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Re: [TowerTalk] Vertical antennas and lightning

To: "David Gilbert" <>, <>
Subject: Re: [TowerTalk] Vertical antennas and lightning
From: "Bill Aycock" <>
Date: Sun, 1 Aug 2010 12:36:24 -0500
List-post: <">>
This argument has always had holes, as far as I am concerned. It is  not the 
strike energy that "Bleeding" will handle, but the static charge that helps 
create an ionized path, that the strike can follow.  Diminishing that path 
HAS to help.
Additionally, I know this is not absolute; I merely want to improve the odds 
a little.  Other protection is also needed.

----- Original Message ----- 
From: "David Gilbert" <>
To: <>
Sent: Sunday, August 01, 2010 11:35 AM
Subject: Re: [TowerTalk] Vertical antennas and lightning

> Look at it this way ... the magnitude of arcing you get across the end
> of the coax if you don't have the antenna DC-shorted to ground is rather
> tiny.  My experience over the years (when I had a dipole or vertical
> that was not DC-shorted to ground) was that I'd get a spark across the
> end of a PL-259 (roughly half inch spacing) every few seconds.  Add up
> the energy from all those little arcs over maybe a ten or fifteen minute
> period and compare it to the energy from a single lightning strike.
> Then consider the likelihood that the portion of the cloud system that
> generated the lightning strike wasn't even near your QTH ten or fifteen
> minutes ago.
> It's like trying to drop the level of a flowing river by removing water
> with a teacup.
> DC-shorting an antenna to ground is important to protect both equipment
> and people from static buildup.  I once drew a really thick (lots of
> current) 2 inch long bright blue arc to my left hand from the shack end
> of the coax coming from an unterminated 80m dipole (my right hand was on
> the floor) ... that calculates out to about 300,000 volts and the biceps
> of both arms were sore for three days.  Imagine what the energy that is
> capable of generating those half inch arcs might do to a receiver front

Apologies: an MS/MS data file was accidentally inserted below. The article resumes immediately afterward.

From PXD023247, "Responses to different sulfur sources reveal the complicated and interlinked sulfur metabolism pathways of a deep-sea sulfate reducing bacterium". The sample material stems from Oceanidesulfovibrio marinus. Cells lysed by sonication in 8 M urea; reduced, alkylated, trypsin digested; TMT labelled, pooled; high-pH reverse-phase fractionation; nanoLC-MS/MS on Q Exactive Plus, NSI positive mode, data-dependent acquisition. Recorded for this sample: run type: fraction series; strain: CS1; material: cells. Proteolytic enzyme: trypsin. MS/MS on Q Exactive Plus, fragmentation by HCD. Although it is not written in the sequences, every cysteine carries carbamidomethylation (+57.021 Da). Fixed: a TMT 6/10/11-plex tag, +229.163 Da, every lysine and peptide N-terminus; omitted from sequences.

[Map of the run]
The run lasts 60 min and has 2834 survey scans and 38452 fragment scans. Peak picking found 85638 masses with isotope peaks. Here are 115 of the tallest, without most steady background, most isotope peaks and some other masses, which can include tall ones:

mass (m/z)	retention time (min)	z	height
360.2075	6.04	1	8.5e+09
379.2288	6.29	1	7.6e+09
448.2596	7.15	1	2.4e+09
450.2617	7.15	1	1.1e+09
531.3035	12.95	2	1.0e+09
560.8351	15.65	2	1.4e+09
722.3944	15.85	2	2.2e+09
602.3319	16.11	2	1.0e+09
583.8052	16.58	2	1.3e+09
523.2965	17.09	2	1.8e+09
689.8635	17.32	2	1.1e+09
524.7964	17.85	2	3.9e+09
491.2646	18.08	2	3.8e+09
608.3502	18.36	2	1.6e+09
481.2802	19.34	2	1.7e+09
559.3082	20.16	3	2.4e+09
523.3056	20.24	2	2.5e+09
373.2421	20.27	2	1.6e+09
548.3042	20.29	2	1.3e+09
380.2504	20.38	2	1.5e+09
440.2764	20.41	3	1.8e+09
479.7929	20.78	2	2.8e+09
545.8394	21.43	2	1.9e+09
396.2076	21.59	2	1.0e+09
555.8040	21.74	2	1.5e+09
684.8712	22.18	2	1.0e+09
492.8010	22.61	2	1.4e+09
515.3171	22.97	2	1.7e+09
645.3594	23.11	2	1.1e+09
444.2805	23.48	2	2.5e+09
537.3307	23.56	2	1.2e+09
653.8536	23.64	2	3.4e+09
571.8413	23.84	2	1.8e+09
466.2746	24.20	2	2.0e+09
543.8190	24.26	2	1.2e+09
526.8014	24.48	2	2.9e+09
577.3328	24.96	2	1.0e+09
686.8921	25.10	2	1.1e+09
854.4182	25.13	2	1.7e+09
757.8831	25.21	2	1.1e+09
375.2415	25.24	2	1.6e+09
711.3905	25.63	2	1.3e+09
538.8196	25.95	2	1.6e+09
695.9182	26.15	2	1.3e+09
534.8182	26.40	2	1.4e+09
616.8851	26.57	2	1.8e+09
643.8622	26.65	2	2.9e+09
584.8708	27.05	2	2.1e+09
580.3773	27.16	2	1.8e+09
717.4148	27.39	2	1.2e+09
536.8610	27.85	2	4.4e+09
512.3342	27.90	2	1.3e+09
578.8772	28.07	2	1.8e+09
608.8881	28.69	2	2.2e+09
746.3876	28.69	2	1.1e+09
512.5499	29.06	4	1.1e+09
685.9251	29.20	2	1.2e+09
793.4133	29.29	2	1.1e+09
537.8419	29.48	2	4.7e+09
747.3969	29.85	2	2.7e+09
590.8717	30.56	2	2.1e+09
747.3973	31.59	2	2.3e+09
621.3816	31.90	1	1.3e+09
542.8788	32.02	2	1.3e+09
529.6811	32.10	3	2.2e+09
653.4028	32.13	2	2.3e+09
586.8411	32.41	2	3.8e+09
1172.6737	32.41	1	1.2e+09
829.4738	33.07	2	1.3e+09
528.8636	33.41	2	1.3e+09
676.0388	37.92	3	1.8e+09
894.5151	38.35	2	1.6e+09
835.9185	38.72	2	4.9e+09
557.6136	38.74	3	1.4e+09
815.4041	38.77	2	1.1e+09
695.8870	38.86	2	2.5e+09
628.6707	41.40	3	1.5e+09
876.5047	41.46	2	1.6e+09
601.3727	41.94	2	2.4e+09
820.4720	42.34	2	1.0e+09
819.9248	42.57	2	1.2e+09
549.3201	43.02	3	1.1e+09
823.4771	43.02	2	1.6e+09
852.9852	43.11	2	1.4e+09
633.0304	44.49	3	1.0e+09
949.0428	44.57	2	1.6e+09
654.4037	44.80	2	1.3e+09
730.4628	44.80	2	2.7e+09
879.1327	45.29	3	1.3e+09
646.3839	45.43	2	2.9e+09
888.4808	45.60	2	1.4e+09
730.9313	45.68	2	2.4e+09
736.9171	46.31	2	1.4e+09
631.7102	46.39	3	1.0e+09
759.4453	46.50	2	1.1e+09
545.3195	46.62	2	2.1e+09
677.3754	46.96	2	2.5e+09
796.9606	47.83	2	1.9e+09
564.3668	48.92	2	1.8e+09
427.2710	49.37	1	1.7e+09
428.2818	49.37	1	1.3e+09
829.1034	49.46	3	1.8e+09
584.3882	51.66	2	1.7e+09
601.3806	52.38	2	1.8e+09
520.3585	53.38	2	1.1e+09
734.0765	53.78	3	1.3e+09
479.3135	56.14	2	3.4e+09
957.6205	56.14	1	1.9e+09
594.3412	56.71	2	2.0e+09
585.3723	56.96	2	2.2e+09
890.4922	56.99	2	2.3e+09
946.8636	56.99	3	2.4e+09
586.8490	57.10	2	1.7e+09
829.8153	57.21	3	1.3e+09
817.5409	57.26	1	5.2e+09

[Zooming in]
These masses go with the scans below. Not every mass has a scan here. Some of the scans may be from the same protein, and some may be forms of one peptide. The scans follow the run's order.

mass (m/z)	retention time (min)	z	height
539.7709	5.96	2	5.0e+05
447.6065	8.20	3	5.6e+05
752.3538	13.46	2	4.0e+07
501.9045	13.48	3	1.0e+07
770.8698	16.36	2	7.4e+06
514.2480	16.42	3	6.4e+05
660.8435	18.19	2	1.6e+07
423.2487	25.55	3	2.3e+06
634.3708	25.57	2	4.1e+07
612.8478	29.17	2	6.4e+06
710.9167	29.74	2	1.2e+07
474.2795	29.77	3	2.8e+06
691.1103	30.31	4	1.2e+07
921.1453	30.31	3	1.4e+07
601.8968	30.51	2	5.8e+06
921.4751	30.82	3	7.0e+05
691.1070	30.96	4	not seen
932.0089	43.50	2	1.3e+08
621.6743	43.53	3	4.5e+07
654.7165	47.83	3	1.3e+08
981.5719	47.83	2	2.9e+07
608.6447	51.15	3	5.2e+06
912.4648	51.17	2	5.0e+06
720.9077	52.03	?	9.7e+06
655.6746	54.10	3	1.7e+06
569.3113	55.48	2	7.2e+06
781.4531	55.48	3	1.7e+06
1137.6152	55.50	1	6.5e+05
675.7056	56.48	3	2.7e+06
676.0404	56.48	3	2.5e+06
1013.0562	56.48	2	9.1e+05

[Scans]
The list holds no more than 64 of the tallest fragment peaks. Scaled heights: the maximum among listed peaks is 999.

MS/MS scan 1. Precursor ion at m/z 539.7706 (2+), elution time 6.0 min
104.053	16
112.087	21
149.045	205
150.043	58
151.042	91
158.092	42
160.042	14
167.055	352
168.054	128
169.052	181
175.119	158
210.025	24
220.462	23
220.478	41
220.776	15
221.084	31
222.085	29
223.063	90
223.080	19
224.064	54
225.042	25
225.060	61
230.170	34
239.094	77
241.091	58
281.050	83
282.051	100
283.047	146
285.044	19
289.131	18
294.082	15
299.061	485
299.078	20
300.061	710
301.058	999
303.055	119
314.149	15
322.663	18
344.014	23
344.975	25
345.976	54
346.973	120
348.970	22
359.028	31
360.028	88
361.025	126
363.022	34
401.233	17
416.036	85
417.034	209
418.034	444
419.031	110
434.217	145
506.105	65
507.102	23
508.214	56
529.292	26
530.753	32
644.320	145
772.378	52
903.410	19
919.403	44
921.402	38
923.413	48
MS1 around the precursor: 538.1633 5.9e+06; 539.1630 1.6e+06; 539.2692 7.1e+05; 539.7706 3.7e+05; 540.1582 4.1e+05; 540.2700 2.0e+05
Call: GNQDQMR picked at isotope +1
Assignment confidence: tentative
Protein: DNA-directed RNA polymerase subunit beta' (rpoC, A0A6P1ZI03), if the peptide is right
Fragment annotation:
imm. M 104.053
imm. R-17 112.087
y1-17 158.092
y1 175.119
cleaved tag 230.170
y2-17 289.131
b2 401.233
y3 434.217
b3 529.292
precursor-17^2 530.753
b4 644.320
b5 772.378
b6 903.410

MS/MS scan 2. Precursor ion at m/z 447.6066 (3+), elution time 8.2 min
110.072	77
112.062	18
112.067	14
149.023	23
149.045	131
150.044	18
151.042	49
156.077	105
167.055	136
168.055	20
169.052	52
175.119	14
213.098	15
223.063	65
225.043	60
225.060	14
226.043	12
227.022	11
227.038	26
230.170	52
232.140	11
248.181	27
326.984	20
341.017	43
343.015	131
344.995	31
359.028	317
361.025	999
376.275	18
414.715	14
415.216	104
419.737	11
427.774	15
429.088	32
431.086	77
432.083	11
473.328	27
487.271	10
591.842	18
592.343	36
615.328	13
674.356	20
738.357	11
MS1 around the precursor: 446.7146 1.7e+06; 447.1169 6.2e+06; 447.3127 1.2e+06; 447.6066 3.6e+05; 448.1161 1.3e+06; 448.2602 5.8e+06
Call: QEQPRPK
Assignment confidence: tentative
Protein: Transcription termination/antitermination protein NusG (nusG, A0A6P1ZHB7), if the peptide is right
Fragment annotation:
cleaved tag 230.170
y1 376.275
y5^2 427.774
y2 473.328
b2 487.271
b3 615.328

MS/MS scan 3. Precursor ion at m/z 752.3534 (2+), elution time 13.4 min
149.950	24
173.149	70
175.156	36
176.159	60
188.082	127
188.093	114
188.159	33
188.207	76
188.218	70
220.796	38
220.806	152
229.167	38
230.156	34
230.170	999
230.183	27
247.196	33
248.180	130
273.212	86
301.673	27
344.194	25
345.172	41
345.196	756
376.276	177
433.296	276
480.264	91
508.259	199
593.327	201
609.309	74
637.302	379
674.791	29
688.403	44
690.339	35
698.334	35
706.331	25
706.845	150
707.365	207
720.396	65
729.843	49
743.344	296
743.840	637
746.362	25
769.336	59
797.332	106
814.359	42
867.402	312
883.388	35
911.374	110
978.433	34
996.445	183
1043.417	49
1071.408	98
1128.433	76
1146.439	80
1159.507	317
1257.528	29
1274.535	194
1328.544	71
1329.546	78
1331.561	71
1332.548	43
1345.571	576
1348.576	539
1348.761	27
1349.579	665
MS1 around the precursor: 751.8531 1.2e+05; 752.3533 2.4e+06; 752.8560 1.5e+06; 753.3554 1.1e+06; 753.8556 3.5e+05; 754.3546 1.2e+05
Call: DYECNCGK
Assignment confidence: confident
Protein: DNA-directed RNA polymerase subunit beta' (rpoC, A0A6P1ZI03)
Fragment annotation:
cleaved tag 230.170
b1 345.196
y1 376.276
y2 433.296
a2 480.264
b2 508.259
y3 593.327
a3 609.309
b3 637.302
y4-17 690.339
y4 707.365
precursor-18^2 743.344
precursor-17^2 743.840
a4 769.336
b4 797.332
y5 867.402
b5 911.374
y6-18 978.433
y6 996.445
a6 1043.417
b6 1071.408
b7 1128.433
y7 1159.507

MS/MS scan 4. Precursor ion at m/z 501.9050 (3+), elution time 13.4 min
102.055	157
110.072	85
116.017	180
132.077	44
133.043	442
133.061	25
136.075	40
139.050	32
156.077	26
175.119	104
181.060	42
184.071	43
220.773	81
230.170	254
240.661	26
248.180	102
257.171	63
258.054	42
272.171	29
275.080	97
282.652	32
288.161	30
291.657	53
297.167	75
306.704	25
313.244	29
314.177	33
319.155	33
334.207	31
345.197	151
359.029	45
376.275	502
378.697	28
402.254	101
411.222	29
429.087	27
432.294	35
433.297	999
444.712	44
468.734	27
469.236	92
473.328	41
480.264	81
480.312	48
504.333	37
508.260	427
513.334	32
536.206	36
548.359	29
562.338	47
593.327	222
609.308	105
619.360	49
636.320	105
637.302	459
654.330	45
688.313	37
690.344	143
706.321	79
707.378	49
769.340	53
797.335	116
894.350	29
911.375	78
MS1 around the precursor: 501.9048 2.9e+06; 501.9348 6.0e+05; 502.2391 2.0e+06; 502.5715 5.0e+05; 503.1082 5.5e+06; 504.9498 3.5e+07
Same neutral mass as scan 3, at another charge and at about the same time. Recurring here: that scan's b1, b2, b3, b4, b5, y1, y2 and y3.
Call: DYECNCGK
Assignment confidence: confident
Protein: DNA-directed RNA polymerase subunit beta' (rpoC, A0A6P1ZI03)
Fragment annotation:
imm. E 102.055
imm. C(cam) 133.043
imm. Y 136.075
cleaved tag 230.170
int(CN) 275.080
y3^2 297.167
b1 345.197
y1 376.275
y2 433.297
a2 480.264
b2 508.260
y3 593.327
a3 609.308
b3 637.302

> end or the contacts of a small relay.
> But grounding the antenna isn't going to even come close to bleeding off
> enough charge from the clouds overhead to prevent a lightning strike.
> 73,
> Dave   AB7E
> On 8/1/2010 8:40 AM, Bill Aycock wrote:
>> Gene--
>> In your message to Dan, you say:
>>   "you'll be draining off the static electricity (DC charge) to
>> ground, hopefully thus minimizing the likelihood of a strike to begin 
>> with."
>> I have always believed this to be true, but whenever I even hint at it,
>> someone on this reflector jumps on me. Do you have a reference for me?
>> Thanks--Bill--W4BSG
>> --------------------------------------------------
>> From: "Gene Smar"<>
>> Sent: Friday, July 30, 2010 5:40 PM
>> To: "Dan Schaaf"<>; "Tower and HF antenna construction
>> topics."<>
>> Subject: Re: [TowerTalk] Vertical antennas and lightning
>>> Dan:
>>>      If the inductor is the correct value (high enough XL at the 
>>> vertical's
>>> lowest frequency of operation so as not to upset the feedpoint impedance
>>> appreciably) you can permanently connect it to the feedpoint.  In that
>>> configuration you'll be draining off the static electricity (DC charge) 
>>> to
>>> ground, hopefully thus minimizing the likelihood of a strike to begin
>>> with.
>>>      I'd recommend XL>  10 X 50 Ohm = 500 Ohms at the lowest frequency.
>>> 73 de
>>> Gene Smar  AD3F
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